There is increasing evidence of the Iranian regime using Latin America to launder sanctionable money.  For example, several oil and gas experts have been claiming that Venezuela’s oil production has been less than 2 million barrels per day for the last decade, at the same time that Petroleos de Venezuela (PDVSA) - the government oil company - reports more than 3 million barrels per day of production.  This difference of more than 1 million barrels per day could be the use of the oil company to launder Iranian and drug trafficking money.  If we add other countries to the equation, what we are witnessing could be one of the largest mafia cartels in the world; assisting not only the FARC and Hezbollah, but Iran and Russian and Chinese mafias as well.  Their constant protests aside; this cartel called ALBA cares less for social justice and equality than they do about power and money.  Hugo Chávez has carefully crafted for himself the image of a great Latin American “libertator”, but as the reality emerges from his “Bolivarian Revolution”, he ceases to amuse, he is more a dangerous clown or sadistic buffoon than a social champion.  What he has been doing has been consolidating a major challenge for the democratic world.

To obtain diplomatic cover, Chávez has also gone about buying support from other Latin American leaders anxious to assuage their energy needs for a reduced price.  The “see no evil, hear no evil” presidents of Latin America have become accomplices in the destruction of democracy in Nicaragua, Ecuador, Bolivia and Venezuela; and are morally responsible for the continued tragedy that is Cuba. And the charade just keep growing, as Fox News article “Is Ollanta Humala the New Autocrat Apprentice?” predicted months ago, the Peru’s president, Ollanta Humala, has been getting rid of democratic elements in his cabinet and he is building a stronger alliance with Mr. Chávez.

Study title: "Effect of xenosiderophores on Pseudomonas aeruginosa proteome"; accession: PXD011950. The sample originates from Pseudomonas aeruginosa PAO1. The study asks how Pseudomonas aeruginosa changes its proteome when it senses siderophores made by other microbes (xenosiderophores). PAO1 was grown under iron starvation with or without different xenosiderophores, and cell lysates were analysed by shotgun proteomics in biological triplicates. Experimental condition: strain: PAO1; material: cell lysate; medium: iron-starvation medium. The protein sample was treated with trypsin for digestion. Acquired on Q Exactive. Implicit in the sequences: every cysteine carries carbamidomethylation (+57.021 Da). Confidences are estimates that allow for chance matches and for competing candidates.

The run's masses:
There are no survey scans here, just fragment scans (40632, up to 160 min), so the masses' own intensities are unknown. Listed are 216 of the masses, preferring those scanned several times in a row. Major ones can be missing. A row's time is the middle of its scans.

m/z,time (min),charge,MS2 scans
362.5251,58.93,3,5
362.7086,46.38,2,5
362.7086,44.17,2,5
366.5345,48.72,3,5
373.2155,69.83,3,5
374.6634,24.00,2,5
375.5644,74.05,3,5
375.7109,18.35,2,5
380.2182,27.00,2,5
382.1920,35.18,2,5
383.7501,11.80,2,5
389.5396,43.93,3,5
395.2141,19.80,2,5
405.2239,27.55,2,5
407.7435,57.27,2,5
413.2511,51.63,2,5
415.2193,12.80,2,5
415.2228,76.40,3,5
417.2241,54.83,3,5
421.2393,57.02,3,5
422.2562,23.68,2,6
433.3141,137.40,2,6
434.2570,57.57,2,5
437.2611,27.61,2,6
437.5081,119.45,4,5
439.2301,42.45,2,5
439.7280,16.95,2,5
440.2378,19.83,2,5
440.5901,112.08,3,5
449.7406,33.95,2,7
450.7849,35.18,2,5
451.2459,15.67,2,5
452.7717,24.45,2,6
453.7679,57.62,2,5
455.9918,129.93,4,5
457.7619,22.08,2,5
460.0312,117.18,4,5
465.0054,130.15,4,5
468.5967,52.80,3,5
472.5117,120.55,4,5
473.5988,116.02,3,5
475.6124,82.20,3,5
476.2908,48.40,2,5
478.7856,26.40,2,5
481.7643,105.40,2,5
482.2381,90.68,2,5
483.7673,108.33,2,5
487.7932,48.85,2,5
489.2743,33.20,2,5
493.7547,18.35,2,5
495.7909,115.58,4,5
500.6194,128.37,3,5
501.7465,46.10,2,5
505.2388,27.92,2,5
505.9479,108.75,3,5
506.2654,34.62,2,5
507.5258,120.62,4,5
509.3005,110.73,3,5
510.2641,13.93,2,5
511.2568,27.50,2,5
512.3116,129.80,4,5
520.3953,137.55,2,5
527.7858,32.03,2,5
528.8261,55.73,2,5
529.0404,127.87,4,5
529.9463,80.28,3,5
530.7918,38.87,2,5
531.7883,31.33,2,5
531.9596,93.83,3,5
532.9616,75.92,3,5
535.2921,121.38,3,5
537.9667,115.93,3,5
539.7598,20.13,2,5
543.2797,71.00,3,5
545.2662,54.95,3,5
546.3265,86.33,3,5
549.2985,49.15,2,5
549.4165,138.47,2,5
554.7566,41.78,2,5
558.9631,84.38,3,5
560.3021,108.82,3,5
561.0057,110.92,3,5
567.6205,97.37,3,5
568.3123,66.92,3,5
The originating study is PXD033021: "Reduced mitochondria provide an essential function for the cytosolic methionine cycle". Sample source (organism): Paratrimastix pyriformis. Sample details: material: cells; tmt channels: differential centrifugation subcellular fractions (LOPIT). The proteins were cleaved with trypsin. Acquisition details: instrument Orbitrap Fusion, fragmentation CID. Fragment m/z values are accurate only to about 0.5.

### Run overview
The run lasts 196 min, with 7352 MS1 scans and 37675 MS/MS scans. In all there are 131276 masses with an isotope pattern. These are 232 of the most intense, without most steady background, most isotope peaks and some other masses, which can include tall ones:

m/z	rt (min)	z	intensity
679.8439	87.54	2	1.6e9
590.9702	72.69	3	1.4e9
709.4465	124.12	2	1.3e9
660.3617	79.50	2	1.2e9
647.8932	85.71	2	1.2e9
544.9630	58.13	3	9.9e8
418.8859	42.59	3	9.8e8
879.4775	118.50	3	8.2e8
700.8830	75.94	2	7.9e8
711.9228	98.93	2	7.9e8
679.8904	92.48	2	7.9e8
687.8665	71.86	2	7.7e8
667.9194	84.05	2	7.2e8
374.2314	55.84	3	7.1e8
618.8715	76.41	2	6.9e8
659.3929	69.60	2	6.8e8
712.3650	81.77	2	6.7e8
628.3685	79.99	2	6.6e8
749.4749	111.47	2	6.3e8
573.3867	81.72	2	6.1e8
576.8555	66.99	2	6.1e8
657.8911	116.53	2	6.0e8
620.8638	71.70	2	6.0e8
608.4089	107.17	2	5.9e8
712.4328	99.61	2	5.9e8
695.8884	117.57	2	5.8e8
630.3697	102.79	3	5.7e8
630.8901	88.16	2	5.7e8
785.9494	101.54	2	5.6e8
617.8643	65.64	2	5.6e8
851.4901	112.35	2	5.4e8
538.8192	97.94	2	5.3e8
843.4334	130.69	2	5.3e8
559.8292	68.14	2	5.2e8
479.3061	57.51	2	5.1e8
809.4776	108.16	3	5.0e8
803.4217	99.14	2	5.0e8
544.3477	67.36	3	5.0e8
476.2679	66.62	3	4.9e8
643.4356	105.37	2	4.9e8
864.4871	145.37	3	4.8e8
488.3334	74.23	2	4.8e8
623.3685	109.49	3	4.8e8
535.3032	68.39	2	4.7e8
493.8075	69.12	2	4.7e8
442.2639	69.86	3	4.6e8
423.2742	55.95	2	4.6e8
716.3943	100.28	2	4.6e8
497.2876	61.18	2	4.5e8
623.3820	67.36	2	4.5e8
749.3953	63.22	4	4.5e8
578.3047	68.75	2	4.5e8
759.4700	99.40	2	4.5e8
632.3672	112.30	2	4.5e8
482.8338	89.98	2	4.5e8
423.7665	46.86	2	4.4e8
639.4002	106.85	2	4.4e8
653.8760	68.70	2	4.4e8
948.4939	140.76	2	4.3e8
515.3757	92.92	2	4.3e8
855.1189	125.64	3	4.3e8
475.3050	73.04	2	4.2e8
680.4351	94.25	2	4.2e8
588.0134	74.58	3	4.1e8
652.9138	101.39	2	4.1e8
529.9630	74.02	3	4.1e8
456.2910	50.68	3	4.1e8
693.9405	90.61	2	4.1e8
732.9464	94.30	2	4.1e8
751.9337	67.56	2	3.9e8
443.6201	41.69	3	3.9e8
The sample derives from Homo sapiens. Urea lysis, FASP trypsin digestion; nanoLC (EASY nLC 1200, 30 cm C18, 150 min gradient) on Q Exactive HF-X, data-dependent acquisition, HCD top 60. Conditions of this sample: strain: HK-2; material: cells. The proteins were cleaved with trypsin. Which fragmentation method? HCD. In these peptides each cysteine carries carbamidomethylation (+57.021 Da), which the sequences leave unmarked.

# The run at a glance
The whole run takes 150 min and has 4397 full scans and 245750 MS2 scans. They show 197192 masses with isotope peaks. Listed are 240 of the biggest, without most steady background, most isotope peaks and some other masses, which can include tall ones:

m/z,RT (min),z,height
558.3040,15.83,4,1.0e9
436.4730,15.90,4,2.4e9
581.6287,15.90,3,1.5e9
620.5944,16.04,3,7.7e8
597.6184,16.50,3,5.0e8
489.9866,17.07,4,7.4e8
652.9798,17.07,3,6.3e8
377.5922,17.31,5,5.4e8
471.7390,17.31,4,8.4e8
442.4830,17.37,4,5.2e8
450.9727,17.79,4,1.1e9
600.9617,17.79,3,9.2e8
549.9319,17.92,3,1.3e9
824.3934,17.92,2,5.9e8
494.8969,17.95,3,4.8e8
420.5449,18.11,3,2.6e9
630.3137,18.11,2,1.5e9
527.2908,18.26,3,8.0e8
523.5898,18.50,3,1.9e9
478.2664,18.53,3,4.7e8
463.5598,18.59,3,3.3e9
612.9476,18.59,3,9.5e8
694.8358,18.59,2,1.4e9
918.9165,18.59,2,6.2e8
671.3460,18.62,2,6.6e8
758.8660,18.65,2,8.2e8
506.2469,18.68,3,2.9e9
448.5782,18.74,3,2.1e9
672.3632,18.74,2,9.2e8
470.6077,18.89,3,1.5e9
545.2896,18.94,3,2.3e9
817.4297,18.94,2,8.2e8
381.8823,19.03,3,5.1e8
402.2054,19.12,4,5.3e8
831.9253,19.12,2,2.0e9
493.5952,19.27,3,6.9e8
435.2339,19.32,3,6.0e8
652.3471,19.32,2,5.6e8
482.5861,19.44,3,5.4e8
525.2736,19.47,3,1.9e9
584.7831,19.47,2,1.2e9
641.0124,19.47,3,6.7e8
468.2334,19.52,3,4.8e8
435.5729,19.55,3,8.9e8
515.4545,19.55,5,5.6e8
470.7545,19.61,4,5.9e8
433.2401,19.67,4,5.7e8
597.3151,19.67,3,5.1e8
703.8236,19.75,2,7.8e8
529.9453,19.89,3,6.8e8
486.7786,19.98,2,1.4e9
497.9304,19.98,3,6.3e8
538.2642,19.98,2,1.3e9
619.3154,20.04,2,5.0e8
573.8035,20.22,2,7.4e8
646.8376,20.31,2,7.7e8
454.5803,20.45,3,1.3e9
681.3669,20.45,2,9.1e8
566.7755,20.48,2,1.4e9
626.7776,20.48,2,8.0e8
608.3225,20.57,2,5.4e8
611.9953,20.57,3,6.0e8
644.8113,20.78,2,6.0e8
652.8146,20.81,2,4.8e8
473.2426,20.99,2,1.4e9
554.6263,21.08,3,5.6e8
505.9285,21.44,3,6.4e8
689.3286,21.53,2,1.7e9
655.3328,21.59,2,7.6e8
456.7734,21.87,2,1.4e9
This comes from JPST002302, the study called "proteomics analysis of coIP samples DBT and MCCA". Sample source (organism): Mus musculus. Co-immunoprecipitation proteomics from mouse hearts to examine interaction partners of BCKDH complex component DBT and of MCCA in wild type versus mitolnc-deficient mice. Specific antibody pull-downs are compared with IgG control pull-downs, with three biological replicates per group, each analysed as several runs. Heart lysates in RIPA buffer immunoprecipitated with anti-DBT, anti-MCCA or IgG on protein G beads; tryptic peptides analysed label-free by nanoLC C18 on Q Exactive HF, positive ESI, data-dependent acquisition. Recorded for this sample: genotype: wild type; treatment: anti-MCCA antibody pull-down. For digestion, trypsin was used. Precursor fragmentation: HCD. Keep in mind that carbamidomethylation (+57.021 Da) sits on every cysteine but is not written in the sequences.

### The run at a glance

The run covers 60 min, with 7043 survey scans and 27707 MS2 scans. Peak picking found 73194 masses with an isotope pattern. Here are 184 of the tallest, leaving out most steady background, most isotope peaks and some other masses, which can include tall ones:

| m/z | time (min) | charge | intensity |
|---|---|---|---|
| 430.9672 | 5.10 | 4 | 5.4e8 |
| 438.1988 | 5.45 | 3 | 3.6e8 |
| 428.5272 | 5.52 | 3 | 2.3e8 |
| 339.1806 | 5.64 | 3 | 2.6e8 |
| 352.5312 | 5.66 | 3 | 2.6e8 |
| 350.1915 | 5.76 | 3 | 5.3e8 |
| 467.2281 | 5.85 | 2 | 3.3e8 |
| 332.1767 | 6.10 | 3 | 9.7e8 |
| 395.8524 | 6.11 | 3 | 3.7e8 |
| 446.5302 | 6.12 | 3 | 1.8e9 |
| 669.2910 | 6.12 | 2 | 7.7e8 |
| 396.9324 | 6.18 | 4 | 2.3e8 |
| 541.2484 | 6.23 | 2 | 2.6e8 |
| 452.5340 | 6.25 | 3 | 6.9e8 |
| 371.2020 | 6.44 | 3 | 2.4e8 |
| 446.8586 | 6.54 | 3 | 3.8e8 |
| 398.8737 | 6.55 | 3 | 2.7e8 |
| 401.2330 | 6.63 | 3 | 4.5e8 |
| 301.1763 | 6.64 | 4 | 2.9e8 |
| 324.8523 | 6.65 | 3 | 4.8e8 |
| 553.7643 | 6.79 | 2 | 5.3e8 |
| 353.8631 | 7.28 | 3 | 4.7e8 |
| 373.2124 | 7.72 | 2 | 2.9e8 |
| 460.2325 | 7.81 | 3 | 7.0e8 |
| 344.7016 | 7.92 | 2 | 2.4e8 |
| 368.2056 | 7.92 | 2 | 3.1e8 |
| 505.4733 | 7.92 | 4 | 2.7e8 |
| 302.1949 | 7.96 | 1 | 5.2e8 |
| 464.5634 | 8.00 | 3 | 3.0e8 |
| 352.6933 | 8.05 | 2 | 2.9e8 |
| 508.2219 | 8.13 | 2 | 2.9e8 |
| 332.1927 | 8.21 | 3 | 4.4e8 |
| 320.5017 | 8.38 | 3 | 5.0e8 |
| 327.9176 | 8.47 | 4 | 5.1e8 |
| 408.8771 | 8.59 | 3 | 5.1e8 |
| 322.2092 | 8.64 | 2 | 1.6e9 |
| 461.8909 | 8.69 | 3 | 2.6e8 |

The sad demonstration from the MERCOSUR country presidents two weeks ago, seeking a way to modify then statues of the organization just to satisfy Hugo Chávez; or the regional support for the electoral fraud in Nicaragua; or turning their backs on drug-running through the ALBA triangle; it has been sad to watch the lack of leadership in the region.

It is sad to see democratic countries become accomplices of a major crime against democracy, allowing criminals to literally get away with murder.  It is at long last time for principled people to see the plight of the poor and oppressed within the ALBA triangle and for presidents across the hemisphere to finally offer their support – not to the governments but to the citizens.  A people who are governed by drug runners, like Henry Rangel Silva, cannot expect from their own governments a redress of grievances or their right that their governments be for the people and by the people.

Dr. Carlos Ponce is the elected general coordinator of the Latin American and Caribbean Network for Democracy, co-editor of the political magazine “Nueva Politica”, lecturer in several US and Latin American Universities and member of the Steering Committee of the World Movement for Democracy and the ISC of the Community of Democracies. Twitter: @ceponces       http://twolatinamericas.blogspot.com/